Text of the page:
The MVVM Light NavigationService part 1: The INavigationService interface

Introduction

This series of articles documents how to use the MVVM Light NavigationService on all supported platforms.

Why use the INavigationService interface?

Navigation works very differently depending which platform the application runs on. There are different scenarios:

Some frameworks have a navigation concept with a built-in navigation journal. There is a concept of Forward and Back navigation which is supported by the built-in navigation service. For instance, Windows Phone has a built-in navigation service (the Frame) and a back button on the phone. iOS has a navigation service as well (the NavigationController), and a Back button in a navigation bar that can be placed on every page.

On Android, there is a concept of Forward and Back navigation, with a back button on the phone, but there is no built-in navigation service. A “forward navigation” consists of starting a new Activity. A “back navigation” consists of ending the current Activity and restarting the previous one.

Sometimes there isn’t really a built-in forward and back navigation. For example in WPF, we mostly work with windows. The navigation may consist in showing a user control in an area of the main window, or in opening a secondary window, etc. There isn’t really a standard way to navigate there. Note: You can also implement page based navigation in WPF but this scenario is quite rare and I won’t even go into that in this series.

In some cases, it can be interesting to trigger the navigation from the ViewModel layer. But since this layer is shared between multiple frameworks (for example Android, iOS, Windows Phone, Windows Store etc), we need to abstract the way that the navigation works. This is the role of the INavigationService interface. The MVVM Light’s INavigationService is quite simple, and should be sufficient for many navigation scenarios. It can also be extended or replaced easily by more complex implementations if needed.

Important: Note that the INavigationService implementation should be complementary to the built-in navigation of the framework (if there is one). In other words, when a built-in navigation service and navigation journal exist, these should be used. For the application, it shouldn’t make any difference if the navigation is triggered from the page itself or from a shared viewmodel.

In MVVM Light, the INavigationService is available in the GalaSoft.MvvmLight DLL, within the GalaSoft.MvvmLight.Views namespace. It is typically used in conjunction with an IOC container, such as MVVM Light’s SimpleIoc and injected into the shared code, such as viewmodels. The following paragraphs will describe the members of the INavigationService interface.

The NavigateTo method

The NavigateTo method navigates to a different page (where supported) or shows a different portion of the UI (such as a UserControl or a Window) depending on a key. In order to abstract the differences between all the supported frameworks, the key is a simple string. In response, the implementation must show the page that corresponds to this key.

There are two overloads of the NavigateTo method:

NavigateTo(string pageKey)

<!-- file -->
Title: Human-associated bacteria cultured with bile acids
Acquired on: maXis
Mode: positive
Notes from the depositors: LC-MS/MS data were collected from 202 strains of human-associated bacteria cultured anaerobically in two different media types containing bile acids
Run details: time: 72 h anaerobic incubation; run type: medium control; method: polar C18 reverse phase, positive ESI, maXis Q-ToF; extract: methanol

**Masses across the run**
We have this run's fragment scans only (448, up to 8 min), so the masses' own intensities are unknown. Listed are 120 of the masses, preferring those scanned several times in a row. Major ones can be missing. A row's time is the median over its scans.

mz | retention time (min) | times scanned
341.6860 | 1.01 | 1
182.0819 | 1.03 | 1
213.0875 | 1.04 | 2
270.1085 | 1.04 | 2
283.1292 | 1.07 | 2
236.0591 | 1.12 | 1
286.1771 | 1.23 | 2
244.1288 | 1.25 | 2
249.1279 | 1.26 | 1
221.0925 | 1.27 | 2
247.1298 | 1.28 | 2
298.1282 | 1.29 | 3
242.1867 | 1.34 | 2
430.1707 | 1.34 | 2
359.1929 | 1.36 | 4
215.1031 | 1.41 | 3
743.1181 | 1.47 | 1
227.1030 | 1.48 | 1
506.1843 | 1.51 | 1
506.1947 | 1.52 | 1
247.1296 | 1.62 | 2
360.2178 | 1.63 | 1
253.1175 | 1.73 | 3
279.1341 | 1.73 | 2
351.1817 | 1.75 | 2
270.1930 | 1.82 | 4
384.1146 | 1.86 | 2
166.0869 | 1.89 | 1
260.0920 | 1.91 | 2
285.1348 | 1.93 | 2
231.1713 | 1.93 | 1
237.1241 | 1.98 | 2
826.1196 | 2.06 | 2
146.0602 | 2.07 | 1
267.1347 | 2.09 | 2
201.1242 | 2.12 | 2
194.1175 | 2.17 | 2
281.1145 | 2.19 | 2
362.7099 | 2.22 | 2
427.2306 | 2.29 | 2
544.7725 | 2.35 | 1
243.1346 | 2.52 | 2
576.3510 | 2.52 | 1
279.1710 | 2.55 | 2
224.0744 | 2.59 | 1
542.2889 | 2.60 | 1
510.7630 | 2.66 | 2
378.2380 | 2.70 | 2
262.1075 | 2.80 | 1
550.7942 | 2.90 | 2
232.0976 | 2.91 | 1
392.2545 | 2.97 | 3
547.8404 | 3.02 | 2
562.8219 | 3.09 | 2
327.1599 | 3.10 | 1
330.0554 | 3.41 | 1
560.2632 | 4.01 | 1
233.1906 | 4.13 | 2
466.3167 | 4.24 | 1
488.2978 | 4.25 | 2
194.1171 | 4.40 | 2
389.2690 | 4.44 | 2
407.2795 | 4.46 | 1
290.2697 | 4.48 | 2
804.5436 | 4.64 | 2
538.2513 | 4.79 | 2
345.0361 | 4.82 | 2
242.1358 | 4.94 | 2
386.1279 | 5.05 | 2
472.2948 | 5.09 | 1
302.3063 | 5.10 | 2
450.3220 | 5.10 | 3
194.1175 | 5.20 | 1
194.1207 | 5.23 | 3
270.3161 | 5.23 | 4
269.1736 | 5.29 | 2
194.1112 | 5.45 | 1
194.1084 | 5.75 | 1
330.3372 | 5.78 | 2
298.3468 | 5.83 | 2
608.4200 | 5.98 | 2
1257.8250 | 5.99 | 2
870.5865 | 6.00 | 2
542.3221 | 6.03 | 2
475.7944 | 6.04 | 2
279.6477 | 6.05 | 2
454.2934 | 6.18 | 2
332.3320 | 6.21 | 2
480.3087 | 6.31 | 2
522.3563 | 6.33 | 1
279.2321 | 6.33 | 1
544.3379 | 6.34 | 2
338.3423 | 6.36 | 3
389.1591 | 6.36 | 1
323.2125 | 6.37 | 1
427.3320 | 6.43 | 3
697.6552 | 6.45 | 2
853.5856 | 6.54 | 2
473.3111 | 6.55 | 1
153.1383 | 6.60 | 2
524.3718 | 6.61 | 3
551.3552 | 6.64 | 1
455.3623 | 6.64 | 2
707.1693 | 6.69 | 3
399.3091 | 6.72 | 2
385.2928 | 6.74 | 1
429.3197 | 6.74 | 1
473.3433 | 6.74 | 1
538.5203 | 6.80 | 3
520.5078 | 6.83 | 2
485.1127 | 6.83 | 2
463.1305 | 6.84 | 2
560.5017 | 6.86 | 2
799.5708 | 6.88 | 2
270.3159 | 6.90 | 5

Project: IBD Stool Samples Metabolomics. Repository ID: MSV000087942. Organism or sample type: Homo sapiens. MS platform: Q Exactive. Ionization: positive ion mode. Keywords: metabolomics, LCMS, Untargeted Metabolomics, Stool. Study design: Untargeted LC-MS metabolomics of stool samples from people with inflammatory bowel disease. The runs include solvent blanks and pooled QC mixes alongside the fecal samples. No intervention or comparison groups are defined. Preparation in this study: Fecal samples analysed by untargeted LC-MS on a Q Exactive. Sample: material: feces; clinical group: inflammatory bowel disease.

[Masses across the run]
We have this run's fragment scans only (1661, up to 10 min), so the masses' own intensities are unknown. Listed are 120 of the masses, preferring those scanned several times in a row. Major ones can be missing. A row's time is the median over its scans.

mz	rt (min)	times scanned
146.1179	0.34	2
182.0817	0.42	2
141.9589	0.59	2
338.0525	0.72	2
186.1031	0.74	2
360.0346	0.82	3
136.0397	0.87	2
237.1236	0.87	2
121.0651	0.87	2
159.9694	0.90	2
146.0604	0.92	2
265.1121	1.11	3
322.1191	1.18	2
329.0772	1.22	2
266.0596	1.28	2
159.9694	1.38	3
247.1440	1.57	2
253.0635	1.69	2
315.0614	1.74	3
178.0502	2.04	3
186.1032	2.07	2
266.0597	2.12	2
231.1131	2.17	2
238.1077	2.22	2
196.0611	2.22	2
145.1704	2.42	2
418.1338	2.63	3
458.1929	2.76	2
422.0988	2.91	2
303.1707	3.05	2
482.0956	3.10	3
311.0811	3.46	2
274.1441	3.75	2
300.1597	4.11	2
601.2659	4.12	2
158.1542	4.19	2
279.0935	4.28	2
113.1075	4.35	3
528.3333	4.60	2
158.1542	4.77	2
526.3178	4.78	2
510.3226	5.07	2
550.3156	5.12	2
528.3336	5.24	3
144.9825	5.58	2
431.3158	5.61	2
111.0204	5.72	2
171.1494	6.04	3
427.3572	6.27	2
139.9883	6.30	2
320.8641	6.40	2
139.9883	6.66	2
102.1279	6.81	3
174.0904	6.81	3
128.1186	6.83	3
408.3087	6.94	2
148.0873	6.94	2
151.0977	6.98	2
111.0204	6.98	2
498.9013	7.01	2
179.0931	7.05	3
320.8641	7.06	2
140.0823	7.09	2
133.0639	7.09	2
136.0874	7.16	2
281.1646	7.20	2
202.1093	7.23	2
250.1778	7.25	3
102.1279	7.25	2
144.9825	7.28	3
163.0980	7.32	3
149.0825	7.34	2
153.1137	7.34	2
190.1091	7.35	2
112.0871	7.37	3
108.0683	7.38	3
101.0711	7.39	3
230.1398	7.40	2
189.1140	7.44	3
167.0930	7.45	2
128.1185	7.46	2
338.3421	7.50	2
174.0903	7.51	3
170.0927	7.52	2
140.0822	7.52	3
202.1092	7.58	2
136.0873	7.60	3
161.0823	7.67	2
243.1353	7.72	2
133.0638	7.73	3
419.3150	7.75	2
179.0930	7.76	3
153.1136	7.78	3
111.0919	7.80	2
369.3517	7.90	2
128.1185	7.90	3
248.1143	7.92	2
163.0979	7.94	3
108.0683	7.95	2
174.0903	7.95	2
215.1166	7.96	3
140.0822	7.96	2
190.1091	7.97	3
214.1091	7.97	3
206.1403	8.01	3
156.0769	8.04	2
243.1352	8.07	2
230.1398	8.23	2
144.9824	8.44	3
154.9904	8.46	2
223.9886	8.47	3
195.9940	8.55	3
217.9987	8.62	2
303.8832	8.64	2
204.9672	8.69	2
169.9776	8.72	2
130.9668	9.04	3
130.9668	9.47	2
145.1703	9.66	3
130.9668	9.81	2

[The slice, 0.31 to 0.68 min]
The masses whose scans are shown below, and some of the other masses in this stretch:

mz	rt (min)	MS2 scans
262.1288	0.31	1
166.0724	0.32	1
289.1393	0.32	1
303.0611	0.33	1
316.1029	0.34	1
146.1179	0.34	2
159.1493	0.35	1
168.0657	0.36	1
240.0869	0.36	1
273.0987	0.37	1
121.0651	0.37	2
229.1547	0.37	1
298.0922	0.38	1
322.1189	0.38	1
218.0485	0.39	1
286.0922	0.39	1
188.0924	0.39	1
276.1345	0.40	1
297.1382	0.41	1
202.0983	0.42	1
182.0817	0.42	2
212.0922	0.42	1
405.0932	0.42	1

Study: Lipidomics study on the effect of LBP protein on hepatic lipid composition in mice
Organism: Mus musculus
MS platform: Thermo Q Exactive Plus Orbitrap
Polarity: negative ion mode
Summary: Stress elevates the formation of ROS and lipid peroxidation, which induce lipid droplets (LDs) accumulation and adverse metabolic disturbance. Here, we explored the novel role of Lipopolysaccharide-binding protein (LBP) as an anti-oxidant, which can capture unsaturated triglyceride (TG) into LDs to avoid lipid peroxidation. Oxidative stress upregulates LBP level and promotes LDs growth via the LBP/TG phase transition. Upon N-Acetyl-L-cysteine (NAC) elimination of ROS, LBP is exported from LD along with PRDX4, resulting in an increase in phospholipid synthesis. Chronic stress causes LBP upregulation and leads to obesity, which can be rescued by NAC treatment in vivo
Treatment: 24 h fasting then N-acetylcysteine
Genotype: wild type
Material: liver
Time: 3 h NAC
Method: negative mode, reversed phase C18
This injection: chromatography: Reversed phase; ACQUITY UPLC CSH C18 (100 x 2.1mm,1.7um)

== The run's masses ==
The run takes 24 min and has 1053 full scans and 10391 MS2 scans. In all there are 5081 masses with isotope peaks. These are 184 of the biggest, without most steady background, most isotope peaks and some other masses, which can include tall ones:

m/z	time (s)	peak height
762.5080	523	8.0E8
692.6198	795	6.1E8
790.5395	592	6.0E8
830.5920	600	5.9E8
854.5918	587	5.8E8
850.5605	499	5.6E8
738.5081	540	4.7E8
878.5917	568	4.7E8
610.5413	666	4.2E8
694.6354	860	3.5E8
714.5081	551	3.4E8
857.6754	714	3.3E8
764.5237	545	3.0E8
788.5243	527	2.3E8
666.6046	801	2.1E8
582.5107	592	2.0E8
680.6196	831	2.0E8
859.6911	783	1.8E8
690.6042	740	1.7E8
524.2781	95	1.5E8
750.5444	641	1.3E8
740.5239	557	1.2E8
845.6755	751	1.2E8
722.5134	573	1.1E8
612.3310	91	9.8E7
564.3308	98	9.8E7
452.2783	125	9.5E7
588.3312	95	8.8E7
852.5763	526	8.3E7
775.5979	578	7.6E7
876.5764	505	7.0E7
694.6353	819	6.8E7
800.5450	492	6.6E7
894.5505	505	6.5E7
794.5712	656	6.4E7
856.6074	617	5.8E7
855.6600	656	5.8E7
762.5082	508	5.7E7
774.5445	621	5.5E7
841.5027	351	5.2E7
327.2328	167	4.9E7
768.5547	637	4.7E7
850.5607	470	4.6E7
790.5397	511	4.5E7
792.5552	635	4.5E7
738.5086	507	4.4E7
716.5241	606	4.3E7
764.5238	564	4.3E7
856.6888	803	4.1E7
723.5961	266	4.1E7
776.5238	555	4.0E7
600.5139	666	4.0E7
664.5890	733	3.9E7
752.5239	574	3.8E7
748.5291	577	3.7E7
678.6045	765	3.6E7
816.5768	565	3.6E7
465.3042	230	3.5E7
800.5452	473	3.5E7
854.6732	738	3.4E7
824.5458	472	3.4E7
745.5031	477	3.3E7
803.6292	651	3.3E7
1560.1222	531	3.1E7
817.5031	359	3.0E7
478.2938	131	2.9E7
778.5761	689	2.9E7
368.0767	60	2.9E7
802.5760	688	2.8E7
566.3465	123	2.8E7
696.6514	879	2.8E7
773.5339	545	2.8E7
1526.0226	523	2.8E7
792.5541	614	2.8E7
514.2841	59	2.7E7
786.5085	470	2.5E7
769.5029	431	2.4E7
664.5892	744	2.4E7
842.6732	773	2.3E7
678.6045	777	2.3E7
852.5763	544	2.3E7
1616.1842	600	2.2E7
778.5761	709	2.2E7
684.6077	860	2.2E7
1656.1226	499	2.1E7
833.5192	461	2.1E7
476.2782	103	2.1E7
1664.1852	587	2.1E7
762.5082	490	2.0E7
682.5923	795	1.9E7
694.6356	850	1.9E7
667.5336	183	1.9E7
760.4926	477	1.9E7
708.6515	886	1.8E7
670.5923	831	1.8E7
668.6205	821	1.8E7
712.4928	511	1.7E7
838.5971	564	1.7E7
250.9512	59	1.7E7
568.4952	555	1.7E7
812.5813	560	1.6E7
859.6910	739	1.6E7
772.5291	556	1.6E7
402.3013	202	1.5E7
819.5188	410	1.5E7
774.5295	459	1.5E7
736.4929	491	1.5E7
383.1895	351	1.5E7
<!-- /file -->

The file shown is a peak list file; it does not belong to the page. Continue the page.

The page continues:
This is a simple navigation to a page, defined by the pageKey parameter. The pageKey is typically a constant in the application.

Most frameworks support multiple navigation to the same page (for example Page1 –> Page2 –> Page2 –> Page3). The only exception so far is Windows Phone Silverlight applications. For more details, consult the specific article dedicated to this framework.

NavigateTo(string pageKey, object parameter)

This navigation includes a parameter which will be passed to the target page. Depending on the framework, there are different ways to retrieve the passed parameter (see the next articles in the series for an explanation for each framework).

You can navigate multiple times to the same page with a different parameter (for example Page1 –> Page2+param1 –> Page2+param2 –> Page3).

The GoBack() method

This method is quite simple: It will go back one step in the navigation journal. For example, if you navigated Page1 –> Page2 –> Page3, calling GoBack will go to Page2 first, then Page1.

The implementation of GoBack should be complementary to the back button usage (either built into the device, or placed on the UI). In other words, there should be no differences in the behavior of the application if the back navigation is triggered from a button on the page, or from the device’s built-in back button (if there is one).

The CurrentKey property

This property returns the key corresponding to the current page. The key returned is the one passed to the NavigateTo method. In order for this property to work, the NavigationService implementation needs to be informed of all the existing navigation keys and the corresponding pages. Each supported framework works a little differently in that regard, typically by using a method called Configure. For more details, check the following articles in this series.

Conclusion

An abstracted navigation method is crucial when you want to share code between the platforms. Because each platform supports navigation in a different manner (if it supports it at all), it is important to abstract these differences so that the underlying shared code is not impacted by these changes. The INavigationService interface (in conjunction with an IOC container such as the MVVM Light’s SimpleIoc) allows this level of abstraction quite easily and in an elegant manner.